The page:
The states’ brief also explains how this Supreme Court appeal and procedural wrangling in climate cases needlessly delays the litigation. “These delays defer desperately needed relief,” the brief argues. “Baltimore, Rhode Island, and similar plaintiffs brought these actions at the time that they did because state and local governments are incurring costs from climate change effects now…But defendants have been able to delay any reckoning by endlessly litigating threshold removal questions. It should not take three years to determine which court should hear a case.”
The attorneys general supporting Baltimore in this appeal represent Rhode Island, New York, California, Connecticut, Delaware, DC, Hawaii, Illinois, Maine, Massachusetts, Michigan, Minnesota, Nevada, New Jersey, New Mexico, North Carolina, Oregon, Vermont, Virginia, and Washington. Another group of states with Republican attorneys general are backing the oil companies.
The U.S. federal government under the outgoing Trump administration is also supporting the companies, as are a handful of fossil fuel industry trade associations and allies like the American Petroleum Institute, the National Association of Manufacturers, and the U.S. Chamber of Commerce.
But one brief backing Baltimore, submitted by six U.S. Senators (all Democrats), calls out these friends of Big Oil. As the senators explain, these groups are tied to fossil fuel funding and interests and have helped block policy action on climate; yet these groups and the oil companies aim to deprive communities of pursing climate-related actions in courts in favor of political forums where they have undue influence. “They ultimately wish to steer all such [climate] matters into the executive and legislative branches, where they have maintained a decades-long political blockade,” the senators write in their brief.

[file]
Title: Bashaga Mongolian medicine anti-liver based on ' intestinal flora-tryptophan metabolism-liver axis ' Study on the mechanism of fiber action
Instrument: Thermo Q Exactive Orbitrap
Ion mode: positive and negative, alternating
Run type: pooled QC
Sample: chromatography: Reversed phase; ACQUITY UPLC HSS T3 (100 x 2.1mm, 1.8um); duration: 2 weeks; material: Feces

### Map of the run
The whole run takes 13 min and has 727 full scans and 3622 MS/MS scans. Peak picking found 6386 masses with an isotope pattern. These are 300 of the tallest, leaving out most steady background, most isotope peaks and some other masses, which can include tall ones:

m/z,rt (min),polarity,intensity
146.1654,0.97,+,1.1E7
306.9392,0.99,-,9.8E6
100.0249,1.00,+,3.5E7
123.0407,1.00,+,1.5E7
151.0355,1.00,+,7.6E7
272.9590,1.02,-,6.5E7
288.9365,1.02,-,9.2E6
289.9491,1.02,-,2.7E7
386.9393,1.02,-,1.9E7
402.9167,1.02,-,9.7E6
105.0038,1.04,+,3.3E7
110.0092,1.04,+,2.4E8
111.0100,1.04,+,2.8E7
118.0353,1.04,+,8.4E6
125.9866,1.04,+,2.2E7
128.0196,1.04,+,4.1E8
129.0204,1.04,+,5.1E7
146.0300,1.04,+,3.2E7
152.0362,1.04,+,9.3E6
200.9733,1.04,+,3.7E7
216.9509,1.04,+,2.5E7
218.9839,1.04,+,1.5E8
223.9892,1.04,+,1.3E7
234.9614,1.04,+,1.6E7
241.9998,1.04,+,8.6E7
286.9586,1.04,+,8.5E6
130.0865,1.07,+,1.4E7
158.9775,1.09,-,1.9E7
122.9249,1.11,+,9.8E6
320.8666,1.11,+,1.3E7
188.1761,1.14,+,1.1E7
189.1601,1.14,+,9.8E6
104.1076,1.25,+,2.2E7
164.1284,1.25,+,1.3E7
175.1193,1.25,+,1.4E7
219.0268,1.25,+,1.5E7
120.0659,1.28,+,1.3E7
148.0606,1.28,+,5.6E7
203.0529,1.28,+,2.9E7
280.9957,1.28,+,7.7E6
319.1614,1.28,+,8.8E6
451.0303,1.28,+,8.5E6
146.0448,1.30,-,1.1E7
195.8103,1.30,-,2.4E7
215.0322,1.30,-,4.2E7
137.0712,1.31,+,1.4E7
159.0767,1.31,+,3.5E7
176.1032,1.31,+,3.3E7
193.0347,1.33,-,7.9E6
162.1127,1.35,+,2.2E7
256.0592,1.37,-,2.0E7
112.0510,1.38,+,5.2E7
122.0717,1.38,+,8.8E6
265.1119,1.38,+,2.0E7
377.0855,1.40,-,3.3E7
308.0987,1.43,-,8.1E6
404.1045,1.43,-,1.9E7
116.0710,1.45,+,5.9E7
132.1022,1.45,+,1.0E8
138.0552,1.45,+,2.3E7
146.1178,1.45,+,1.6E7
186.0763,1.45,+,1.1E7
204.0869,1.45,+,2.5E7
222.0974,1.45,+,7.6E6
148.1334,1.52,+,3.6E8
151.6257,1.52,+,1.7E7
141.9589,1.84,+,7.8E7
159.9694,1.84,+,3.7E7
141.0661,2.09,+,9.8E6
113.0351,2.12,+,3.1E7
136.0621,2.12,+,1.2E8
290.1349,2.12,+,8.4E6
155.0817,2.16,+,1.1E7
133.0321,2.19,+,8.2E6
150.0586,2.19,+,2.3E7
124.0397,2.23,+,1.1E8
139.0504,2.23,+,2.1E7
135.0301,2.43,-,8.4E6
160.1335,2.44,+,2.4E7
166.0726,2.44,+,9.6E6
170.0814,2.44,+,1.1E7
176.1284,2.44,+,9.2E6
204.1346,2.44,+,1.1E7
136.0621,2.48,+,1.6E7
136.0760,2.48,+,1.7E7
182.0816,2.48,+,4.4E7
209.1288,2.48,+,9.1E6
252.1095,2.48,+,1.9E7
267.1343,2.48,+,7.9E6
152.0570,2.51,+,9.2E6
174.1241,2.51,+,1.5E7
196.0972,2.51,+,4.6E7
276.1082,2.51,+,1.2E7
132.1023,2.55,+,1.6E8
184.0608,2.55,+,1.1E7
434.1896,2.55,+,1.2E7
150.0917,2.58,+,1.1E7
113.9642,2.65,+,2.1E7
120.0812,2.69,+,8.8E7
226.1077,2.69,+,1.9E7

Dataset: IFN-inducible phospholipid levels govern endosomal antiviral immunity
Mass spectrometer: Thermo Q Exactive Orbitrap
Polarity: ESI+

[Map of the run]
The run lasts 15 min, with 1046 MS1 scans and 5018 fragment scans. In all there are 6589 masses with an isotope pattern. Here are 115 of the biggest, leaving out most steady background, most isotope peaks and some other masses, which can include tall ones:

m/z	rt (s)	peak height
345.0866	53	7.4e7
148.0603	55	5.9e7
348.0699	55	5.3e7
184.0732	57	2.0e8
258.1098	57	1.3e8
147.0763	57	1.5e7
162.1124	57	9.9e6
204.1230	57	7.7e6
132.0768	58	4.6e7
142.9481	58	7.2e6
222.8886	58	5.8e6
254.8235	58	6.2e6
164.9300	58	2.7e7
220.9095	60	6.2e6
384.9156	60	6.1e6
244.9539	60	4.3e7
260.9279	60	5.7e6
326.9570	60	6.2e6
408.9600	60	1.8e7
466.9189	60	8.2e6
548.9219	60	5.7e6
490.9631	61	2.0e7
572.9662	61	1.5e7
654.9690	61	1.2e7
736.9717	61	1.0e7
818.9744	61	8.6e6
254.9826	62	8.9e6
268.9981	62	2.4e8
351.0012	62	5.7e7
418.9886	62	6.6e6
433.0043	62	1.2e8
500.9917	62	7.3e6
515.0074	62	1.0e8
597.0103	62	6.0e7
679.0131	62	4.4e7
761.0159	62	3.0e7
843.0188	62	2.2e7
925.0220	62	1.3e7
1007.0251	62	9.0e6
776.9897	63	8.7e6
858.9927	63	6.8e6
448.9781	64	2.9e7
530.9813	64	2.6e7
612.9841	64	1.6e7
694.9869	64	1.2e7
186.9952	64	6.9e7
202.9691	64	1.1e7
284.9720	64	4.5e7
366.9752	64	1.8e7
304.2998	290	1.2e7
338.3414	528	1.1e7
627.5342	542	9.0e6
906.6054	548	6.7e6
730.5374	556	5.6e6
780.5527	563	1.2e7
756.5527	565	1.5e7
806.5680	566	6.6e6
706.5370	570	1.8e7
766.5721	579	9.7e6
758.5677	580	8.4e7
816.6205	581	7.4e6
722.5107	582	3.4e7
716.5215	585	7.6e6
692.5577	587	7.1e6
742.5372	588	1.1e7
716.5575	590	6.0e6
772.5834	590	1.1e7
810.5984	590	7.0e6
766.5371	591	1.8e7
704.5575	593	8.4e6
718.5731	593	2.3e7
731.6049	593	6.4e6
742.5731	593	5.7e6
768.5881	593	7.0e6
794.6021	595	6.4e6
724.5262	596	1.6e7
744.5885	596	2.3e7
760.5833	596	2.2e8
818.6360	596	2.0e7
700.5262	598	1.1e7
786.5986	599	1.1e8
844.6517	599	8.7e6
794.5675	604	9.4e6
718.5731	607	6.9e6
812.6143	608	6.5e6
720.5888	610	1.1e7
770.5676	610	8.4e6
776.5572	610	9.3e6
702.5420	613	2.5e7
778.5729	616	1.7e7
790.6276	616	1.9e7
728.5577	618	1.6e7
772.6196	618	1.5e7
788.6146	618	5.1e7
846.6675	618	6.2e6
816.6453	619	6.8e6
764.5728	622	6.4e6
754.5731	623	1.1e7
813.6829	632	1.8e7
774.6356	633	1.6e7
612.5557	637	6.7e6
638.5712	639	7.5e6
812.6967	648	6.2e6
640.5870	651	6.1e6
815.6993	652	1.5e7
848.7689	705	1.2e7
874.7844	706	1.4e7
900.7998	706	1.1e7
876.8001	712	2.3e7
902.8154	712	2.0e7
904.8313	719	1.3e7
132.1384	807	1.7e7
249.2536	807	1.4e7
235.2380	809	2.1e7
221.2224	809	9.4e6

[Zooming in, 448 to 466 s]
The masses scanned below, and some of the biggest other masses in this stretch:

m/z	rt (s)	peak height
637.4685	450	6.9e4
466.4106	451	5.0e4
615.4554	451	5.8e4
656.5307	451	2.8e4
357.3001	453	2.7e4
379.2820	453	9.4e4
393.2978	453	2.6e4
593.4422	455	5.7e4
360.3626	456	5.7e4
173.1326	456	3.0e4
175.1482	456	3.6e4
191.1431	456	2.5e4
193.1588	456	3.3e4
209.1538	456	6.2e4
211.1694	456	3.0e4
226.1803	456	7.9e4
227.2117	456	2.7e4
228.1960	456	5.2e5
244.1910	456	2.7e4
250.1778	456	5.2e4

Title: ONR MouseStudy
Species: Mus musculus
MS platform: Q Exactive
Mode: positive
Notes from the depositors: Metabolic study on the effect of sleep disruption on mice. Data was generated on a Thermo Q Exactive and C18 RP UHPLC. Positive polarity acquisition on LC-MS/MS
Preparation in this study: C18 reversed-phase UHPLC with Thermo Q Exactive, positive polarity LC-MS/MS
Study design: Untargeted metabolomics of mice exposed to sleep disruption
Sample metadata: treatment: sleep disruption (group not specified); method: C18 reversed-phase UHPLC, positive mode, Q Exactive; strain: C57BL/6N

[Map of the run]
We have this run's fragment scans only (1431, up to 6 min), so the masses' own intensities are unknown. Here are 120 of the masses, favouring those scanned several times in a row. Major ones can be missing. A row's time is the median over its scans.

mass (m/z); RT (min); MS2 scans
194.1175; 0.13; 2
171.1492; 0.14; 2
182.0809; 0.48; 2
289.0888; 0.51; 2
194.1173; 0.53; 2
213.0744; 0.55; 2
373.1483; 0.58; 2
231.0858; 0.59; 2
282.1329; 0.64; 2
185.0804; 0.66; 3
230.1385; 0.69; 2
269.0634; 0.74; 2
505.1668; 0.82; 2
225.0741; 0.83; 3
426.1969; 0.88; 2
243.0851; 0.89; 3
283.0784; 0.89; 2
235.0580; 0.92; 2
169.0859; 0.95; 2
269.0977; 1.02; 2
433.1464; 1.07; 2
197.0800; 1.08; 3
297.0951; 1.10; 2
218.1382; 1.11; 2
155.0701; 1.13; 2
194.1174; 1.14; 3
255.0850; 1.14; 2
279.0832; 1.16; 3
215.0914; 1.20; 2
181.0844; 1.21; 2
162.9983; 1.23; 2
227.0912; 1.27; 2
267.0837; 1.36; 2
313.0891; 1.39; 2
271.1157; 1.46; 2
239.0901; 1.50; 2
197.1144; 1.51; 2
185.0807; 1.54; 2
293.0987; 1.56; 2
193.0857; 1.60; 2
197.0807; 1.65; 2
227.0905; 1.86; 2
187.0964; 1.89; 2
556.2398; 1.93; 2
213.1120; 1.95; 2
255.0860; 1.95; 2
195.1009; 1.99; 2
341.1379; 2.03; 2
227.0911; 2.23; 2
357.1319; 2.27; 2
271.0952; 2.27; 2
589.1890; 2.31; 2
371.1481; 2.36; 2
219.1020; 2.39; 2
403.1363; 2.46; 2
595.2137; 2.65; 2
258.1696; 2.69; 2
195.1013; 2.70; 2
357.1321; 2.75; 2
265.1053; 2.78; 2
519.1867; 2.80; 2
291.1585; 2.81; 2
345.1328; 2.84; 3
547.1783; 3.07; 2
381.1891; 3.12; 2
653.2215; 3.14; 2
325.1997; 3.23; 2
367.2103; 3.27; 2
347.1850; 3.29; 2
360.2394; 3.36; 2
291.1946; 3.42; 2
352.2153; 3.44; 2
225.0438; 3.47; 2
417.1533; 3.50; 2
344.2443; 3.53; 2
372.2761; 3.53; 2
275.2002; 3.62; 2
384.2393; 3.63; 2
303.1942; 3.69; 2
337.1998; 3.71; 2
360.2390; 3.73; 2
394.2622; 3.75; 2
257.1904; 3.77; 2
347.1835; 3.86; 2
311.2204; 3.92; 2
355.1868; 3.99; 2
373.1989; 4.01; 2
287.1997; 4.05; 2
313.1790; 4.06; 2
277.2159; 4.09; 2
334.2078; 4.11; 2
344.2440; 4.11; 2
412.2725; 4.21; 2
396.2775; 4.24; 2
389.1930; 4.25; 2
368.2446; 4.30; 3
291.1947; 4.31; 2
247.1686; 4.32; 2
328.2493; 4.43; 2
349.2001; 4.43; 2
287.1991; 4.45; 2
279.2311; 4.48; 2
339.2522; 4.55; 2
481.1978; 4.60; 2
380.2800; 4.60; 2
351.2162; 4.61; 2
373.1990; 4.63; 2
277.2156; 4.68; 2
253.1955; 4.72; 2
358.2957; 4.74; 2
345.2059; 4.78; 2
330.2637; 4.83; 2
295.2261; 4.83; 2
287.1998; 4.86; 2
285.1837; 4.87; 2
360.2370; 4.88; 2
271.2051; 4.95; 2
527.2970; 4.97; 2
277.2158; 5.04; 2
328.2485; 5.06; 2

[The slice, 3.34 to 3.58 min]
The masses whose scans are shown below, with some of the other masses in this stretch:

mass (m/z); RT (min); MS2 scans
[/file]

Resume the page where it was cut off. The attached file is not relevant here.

The six senators backing Baltimore include Ben Cardin and Chris Van Hollen of Maryland; Elizabeth Warren and Ed Markey of Massachusetts; and Sheldon Whitehouse of Rhode Island and Richard Blumenthal of Connecticut. “We see this gambit, joined by fossil fuel-connected amici, as part of a continuing effort to block progress on addressing climate change,” they argue.
Additional amici briefs backing Baltimore came from a group of civil procedure and federal court scholars, from a coalition of state and local government organizations such as the U.S. Conference of Mayors and the Council of State Governments, and from environmental groups Chesapeake Bay Foundation and the Natural Resources Defense Council.
The Supreme Court has set oral argument for January 19, 2021. A ruling in favor of the oil companies – a real possibility given the conservative majority of the court – could either reopen the federal appeals courts’ review of remand orders in Baltimore’s case (and likely a few other climate cases like it), or could go further and determine that all climate liability litigation must be brought in federal courts under federal common law, which is the outcome that the oil companies and their allies most desire. A previous Supreme Court decision from a decade ago set a precedent that climate change lawsuits brought under federal common law must be thrown out.